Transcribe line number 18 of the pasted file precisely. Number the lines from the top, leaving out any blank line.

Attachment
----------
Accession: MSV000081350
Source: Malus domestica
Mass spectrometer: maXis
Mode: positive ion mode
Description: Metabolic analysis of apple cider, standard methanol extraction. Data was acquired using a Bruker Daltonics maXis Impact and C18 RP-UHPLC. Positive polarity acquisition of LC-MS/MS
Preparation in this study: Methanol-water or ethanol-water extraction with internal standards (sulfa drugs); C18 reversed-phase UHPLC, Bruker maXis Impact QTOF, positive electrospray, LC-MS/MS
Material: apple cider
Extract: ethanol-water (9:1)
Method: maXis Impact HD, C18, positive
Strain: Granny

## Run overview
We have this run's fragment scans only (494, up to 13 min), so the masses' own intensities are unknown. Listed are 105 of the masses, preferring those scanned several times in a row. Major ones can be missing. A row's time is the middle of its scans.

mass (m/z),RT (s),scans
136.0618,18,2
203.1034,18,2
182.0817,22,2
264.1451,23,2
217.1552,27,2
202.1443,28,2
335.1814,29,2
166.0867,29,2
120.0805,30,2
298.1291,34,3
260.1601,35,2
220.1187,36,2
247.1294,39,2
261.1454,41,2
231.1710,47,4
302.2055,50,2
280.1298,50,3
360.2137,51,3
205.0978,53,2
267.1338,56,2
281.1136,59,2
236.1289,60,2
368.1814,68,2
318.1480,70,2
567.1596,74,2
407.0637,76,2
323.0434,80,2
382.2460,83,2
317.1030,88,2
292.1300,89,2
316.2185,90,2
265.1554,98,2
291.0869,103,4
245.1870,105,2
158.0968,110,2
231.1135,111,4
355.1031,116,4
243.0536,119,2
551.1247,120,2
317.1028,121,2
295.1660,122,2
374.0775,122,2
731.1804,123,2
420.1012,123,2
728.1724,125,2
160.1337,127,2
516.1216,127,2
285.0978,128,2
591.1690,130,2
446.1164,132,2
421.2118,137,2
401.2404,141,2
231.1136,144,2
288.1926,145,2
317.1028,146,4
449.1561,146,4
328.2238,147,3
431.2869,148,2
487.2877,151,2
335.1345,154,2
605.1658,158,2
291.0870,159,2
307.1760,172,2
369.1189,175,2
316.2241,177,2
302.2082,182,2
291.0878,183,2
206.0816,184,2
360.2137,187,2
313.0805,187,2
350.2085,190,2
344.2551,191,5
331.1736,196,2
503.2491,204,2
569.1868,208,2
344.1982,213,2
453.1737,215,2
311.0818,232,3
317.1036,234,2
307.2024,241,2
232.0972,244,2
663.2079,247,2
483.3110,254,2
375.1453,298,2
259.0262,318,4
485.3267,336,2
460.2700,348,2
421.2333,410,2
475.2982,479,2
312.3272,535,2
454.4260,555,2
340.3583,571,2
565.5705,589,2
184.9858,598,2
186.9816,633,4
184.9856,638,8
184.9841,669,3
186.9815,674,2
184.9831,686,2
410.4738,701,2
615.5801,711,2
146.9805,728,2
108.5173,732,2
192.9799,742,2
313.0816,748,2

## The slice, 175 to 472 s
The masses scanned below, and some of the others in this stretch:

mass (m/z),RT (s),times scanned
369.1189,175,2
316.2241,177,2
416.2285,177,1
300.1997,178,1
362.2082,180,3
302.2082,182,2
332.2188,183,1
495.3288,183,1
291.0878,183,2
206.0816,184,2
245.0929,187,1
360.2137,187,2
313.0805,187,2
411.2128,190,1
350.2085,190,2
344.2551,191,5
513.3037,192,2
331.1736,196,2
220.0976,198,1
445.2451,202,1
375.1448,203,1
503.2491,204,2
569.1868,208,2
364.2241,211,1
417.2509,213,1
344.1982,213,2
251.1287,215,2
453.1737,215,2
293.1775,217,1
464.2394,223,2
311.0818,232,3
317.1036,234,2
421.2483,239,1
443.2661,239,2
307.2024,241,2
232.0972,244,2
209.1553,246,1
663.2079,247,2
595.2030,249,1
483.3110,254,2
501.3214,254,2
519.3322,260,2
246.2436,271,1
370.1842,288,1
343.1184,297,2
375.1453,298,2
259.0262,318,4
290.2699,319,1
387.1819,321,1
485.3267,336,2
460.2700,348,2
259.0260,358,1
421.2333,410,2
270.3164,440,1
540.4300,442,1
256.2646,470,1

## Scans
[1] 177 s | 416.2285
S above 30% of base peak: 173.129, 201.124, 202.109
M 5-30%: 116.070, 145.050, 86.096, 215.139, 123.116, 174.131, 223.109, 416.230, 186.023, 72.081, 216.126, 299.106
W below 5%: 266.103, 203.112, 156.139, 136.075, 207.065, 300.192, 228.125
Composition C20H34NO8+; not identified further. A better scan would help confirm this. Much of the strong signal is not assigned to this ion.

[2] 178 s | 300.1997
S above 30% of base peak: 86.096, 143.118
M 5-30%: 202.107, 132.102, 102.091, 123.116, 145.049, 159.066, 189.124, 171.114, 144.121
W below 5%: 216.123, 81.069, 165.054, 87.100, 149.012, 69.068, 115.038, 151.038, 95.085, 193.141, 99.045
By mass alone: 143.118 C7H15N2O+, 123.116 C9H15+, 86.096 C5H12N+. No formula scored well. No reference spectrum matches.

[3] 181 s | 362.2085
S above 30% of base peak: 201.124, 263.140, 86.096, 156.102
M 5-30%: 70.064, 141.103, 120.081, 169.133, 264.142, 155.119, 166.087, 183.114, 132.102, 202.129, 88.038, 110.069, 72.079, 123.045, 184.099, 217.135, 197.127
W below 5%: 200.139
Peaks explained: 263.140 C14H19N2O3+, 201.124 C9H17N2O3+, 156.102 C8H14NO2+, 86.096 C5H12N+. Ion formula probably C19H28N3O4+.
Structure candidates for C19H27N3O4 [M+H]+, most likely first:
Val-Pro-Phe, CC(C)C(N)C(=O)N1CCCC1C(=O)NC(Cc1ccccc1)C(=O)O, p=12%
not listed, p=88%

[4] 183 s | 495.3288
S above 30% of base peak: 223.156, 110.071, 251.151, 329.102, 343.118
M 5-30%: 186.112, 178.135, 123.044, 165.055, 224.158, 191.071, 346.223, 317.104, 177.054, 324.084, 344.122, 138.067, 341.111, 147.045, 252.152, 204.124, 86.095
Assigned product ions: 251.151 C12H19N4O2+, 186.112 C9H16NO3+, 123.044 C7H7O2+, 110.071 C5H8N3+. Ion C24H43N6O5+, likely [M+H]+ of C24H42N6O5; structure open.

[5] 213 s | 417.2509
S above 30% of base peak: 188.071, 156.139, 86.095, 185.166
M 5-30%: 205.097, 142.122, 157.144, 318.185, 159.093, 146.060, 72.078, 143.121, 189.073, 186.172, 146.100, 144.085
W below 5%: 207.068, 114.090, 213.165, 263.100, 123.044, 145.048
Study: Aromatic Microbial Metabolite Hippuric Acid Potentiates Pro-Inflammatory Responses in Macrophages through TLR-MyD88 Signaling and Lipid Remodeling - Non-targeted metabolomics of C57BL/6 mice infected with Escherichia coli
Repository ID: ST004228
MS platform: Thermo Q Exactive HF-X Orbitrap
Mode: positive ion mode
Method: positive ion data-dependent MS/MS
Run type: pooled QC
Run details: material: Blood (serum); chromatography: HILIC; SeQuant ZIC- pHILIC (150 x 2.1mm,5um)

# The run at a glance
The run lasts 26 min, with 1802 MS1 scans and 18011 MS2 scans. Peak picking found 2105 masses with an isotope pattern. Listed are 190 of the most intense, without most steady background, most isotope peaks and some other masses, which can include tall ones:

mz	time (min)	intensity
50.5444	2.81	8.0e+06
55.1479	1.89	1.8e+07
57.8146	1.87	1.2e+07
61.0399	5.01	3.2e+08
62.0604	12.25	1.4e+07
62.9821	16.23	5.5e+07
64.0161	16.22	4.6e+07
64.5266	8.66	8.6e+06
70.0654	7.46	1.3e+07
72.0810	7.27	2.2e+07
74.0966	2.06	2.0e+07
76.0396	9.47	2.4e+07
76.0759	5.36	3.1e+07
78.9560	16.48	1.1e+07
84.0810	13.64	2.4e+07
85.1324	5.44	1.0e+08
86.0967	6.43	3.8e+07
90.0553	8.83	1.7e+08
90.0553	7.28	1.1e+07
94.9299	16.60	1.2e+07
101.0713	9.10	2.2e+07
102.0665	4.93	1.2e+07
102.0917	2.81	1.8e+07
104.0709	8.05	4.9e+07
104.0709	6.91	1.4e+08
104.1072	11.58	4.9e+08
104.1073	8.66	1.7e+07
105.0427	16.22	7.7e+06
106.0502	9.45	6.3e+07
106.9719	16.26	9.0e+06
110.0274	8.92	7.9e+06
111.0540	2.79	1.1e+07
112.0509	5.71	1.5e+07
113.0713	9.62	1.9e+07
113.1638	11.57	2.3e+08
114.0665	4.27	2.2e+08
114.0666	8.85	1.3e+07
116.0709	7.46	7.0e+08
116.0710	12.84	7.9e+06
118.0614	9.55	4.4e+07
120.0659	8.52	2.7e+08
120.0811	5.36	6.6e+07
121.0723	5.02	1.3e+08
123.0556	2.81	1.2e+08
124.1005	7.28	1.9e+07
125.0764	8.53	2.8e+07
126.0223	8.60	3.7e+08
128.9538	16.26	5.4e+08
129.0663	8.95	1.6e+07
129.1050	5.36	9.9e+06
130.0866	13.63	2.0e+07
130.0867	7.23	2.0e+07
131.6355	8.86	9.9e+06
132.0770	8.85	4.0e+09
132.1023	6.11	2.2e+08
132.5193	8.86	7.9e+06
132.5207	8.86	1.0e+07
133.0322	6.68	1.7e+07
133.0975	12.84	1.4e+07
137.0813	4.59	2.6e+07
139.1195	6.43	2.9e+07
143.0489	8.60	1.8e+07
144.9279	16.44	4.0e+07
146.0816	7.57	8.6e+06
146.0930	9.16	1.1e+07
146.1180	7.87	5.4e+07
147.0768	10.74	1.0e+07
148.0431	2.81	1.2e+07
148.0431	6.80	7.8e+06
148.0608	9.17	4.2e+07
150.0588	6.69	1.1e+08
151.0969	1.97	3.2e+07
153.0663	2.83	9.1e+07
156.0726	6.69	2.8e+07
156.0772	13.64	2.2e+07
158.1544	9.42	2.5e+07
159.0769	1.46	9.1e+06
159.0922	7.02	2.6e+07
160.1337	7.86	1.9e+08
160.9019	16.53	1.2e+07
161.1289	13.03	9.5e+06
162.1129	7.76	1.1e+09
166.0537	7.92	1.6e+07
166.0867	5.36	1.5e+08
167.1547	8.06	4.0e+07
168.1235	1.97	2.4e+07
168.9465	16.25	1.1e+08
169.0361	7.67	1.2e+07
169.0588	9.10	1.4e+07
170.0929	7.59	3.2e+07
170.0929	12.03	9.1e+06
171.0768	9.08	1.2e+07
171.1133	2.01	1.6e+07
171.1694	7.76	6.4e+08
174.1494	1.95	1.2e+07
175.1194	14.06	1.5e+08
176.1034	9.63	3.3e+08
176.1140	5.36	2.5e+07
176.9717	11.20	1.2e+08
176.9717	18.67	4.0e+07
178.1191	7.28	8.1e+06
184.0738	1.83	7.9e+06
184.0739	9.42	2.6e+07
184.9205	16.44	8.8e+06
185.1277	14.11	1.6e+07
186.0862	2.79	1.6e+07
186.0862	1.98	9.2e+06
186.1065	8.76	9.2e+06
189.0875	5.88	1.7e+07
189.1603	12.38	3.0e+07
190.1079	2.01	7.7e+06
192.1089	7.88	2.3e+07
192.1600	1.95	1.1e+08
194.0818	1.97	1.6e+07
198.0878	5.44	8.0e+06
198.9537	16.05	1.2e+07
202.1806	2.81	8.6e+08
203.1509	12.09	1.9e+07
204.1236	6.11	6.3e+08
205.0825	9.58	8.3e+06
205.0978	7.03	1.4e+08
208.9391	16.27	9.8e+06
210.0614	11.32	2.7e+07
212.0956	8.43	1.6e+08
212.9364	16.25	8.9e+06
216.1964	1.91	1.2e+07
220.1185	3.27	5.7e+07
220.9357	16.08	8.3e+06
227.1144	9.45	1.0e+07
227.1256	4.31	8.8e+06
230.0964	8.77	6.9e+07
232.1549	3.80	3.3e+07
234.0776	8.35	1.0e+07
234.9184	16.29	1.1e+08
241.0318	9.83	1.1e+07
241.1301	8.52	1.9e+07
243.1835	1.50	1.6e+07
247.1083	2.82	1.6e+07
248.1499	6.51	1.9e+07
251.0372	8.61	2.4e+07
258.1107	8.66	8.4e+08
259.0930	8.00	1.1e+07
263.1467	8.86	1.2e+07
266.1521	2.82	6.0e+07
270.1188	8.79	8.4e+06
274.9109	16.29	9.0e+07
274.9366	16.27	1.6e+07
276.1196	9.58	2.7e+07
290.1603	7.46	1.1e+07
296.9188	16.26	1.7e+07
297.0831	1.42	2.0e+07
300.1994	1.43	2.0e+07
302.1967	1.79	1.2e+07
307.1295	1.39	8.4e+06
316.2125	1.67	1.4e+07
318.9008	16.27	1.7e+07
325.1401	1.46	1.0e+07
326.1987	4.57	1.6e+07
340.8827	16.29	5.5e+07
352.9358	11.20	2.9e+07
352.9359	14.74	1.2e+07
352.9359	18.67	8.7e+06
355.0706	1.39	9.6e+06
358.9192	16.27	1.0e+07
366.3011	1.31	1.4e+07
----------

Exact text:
217.1552,27,2